Window technology first of its kind for commercial buildings

Windows play a significant role in a building's energy use; in 2010, 2.55 quads of energy were lost through windows—the equivalent of more than 20 billion gallons of gasoline.  

Window manufacturer Traco, a division of Kawneer (an Alcoa company), has developed the OptiQ Ultra Thermal Window series for the commercial buildings sector, reports the U.S. Department of Energy. These windows offer thermally optimized frames, high-performance glazing, and are designed to accommodate double pane or triple pane insulating glass.

The OptiQ delivers as much as a 40 percent increase in energy efficiency compared to existing commercially available, double-pane, low-emissivity windows. The OptiQ windows are the first R-5 windows for the commercial buildings sector that achieve an architectural structural rating. The windows are made from aluminum and are designed to never rot, warp or buckle due to moisture and weather exposure. They also attain outstanding condensation resistance, which is ideal for healthcare and education applications where condensation and mold are significant concerns.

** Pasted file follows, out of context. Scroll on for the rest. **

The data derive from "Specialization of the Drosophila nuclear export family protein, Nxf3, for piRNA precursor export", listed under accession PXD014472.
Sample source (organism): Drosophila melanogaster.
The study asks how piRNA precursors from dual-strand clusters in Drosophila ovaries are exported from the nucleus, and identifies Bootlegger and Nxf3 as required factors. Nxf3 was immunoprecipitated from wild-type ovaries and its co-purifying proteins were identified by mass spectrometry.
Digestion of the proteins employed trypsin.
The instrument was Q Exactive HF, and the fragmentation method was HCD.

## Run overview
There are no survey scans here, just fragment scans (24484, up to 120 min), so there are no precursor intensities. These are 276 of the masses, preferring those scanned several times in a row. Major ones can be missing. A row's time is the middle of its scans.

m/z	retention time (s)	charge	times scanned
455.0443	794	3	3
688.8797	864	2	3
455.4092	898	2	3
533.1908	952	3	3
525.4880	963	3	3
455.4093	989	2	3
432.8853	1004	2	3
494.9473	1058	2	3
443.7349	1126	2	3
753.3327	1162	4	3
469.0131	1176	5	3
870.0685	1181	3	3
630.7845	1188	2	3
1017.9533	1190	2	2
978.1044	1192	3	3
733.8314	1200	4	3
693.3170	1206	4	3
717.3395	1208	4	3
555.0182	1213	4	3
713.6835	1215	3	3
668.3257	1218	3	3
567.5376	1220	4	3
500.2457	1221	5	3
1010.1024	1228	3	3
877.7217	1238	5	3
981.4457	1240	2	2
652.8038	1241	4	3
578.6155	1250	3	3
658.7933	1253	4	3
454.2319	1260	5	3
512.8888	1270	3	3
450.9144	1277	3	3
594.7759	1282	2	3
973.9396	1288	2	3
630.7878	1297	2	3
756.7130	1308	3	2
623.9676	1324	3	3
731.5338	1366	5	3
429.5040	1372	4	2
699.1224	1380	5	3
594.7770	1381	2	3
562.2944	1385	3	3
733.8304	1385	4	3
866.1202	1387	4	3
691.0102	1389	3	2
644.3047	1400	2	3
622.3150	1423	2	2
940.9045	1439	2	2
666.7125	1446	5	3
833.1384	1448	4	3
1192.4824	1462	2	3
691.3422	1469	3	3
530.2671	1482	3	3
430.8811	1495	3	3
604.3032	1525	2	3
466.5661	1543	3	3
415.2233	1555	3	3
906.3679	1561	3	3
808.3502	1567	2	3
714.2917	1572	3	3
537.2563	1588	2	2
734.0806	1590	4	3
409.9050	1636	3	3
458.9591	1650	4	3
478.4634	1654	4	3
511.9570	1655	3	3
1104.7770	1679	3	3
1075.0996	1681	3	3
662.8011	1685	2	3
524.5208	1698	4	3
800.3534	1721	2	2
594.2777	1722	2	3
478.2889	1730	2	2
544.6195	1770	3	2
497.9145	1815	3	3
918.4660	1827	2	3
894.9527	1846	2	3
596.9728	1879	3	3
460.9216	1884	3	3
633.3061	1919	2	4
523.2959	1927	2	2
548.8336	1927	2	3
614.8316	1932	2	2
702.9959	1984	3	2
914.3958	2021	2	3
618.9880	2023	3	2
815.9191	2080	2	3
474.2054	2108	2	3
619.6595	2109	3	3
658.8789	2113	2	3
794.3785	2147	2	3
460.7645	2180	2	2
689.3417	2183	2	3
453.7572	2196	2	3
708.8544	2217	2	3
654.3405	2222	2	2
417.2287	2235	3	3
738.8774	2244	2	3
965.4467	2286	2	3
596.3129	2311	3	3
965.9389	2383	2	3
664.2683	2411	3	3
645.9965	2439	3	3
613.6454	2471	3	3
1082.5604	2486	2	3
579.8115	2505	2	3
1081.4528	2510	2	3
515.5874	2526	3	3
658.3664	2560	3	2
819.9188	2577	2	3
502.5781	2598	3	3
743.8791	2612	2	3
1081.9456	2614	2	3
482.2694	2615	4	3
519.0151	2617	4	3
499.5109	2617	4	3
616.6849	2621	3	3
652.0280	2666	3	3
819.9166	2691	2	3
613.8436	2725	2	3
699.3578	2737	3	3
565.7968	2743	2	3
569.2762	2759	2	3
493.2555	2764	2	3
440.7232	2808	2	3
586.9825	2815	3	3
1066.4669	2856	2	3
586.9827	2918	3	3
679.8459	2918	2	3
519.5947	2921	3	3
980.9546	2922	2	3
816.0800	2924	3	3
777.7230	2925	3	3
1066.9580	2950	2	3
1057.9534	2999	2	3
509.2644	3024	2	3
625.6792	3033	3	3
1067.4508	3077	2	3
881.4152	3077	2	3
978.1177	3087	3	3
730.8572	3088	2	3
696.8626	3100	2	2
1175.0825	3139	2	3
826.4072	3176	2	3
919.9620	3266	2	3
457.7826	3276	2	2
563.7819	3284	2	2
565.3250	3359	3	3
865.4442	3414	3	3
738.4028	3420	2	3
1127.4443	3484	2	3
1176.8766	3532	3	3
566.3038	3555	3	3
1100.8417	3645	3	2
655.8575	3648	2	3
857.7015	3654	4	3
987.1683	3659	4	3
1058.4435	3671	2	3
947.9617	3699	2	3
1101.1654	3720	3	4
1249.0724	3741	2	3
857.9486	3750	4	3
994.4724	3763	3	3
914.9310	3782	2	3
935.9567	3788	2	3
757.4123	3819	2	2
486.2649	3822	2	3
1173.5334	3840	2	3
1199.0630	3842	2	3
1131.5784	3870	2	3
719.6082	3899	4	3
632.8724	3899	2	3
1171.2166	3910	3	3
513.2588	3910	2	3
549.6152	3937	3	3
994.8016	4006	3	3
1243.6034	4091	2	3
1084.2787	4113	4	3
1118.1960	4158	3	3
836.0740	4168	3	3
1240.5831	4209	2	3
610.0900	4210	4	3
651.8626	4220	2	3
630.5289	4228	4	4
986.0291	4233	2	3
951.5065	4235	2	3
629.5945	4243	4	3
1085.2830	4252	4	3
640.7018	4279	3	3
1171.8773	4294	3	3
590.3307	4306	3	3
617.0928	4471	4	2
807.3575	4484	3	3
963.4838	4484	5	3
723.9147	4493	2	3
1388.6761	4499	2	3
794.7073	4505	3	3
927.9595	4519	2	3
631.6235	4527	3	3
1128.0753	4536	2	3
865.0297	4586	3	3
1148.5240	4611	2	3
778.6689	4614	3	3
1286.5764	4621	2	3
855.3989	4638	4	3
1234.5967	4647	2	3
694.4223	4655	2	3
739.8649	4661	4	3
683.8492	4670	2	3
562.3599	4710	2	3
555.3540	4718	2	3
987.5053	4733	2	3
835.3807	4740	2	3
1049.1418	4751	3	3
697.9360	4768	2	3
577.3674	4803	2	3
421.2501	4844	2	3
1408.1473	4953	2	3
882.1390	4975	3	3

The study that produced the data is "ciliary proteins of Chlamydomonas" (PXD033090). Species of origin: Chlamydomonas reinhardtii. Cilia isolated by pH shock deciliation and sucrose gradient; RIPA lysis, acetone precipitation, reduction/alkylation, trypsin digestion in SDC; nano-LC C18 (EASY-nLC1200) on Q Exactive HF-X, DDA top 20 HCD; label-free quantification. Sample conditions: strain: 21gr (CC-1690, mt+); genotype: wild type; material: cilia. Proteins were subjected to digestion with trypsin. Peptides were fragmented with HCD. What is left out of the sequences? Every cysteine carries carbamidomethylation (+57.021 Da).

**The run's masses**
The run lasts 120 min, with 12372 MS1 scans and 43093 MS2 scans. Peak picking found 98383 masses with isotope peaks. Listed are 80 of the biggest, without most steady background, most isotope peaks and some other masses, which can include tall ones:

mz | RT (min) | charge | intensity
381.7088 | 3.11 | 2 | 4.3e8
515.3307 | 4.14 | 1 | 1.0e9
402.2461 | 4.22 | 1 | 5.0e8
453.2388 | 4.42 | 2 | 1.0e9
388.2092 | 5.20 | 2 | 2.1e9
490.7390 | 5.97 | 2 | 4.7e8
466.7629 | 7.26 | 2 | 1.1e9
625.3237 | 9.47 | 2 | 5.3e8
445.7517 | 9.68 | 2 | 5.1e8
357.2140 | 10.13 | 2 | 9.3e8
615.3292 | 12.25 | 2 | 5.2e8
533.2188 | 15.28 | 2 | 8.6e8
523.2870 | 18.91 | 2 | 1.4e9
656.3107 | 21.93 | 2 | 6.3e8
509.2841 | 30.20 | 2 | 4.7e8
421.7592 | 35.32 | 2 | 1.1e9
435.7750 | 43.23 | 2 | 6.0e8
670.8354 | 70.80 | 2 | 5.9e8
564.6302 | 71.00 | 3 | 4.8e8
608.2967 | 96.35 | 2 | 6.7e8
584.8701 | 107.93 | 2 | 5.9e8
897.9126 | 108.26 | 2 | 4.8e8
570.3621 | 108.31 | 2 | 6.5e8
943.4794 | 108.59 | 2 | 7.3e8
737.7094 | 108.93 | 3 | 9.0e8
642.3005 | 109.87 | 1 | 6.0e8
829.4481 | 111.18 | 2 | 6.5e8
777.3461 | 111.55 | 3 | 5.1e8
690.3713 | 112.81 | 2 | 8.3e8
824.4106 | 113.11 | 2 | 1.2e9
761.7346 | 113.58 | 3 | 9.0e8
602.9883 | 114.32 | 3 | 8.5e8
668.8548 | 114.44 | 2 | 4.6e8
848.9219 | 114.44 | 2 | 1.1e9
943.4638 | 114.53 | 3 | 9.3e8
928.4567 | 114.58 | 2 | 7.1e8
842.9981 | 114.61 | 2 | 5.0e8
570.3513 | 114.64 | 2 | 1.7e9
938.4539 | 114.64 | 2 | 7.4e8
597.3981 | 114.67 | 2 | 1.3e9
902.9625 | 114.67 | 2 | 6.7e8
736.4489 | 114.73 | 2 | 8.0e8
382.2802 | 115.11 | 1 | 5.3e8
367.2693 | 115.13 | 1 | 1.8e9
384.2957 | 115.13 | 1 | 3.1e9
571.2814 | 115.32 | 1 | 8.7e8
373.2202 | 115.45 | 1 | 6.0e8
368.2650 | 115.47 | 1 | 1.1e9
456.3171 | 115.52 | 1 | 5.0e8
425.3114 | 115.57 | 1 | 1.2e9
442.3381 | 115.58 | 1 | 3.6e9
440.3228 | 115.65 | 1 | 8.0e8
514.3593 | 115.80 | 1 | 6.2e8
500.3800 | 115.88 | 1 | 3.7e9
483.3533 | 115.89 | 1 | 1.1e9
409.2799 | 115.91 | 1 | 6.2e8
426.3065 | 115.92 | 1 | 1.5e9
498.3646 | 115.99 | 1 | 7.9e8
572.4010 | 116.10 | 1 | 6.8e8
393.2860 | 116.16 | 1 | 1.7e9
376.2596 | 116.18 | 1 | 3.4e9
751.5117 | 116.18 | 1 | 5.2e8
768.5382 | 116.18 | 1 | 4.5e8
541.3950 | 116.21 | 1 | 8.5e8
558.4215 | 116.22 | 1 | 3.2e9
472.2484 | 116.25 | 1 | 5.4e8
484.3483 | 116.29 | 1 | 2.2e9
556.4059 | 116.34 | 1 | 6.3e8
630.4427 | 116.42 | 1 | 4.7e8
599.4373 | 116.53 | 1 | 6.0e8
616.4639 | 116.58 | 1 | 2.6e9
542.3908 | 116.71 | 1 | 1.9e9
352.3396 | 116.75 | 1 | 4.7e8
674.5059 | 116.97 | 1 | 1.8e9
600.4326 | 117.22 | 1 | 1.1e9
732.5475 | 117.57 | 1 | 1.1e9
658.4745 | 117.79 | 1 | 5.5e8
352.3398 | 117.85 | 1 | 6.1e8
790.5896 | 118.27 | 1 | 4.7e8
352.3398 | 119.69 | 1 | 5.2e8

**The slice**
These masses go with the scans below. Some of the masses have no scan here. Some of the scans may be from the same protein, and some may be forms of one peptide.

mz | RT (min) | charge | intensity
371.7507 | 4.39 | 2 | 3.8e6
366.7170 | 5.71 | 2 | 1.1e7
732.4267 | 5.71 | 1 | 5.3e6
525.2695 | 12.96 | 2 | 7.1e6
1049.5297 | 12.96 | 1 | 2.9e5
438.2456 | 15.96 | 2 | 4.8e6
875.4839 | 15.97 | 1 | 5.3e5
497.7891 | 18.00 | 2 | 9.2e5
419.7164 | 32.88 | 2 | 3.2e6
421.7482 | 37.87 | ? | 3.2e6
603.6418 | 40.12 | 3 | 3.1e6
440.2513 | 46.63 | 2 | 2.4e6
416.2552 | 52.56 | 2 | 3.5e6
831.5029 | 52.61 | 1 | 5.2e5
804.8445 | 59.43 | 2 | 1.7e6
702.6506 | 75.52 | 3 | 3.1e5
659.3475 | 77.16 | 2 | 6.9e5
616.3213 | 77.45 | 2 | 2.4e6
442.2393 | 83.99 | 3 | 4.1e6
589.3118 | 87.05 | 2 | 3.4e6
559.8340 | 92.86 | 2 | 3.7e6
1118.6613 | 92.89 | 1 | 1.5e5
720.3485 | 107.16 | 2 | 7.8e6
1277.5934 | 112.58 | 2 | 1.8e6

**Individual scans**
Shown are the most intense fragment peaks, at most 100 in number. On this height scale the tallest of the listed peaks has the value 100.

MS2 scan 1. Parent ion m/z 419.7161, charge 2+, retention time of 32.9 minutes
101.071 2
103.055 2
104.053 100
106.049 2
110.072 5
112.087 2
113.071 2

Prior to the introduction of the OptiQ, R-5 windows were not available for commercial buildings and were only available for residential use. Higher structural requirements for commercial buildings relative to residential buildings make it more difficult to develop thermally insulated windows. The OptiQ currently offers two models of windows; the AA 4325 entered the market in 2012, and the AATM 5450 was introduced at the June 2013 American Institute of Architects National Convention in Denver. Commercializing and deploying highly insulated windows such as the OptiQ provide commercial building owners and operators with more energy efficient options to reduce heating and cooling expenses. The introduction of the OptiQ series pushes the bounds of thermal performance for commercial windows, making R-5 windows available for entirely new markets.

Further cost reductions are expected for commercial windows as manufacturing volumes increase, driving the market toward additional advances in energy efficient window technologies.


Topics: Energy Recovery & Heat Recovery Ventilation, Energy Saving Products, HVAC - Heating, Cooling, and Ventilation, Insulation, Office Buildings, Sustainable Communities, Sustainable Trends and Statistics, Technology, Thermal Envelope - Building Envelope, Urban Planning and Design, Ventilation, Windows - Glass and Glazing Strategies and Systems

Companies: U.S. Department of Energy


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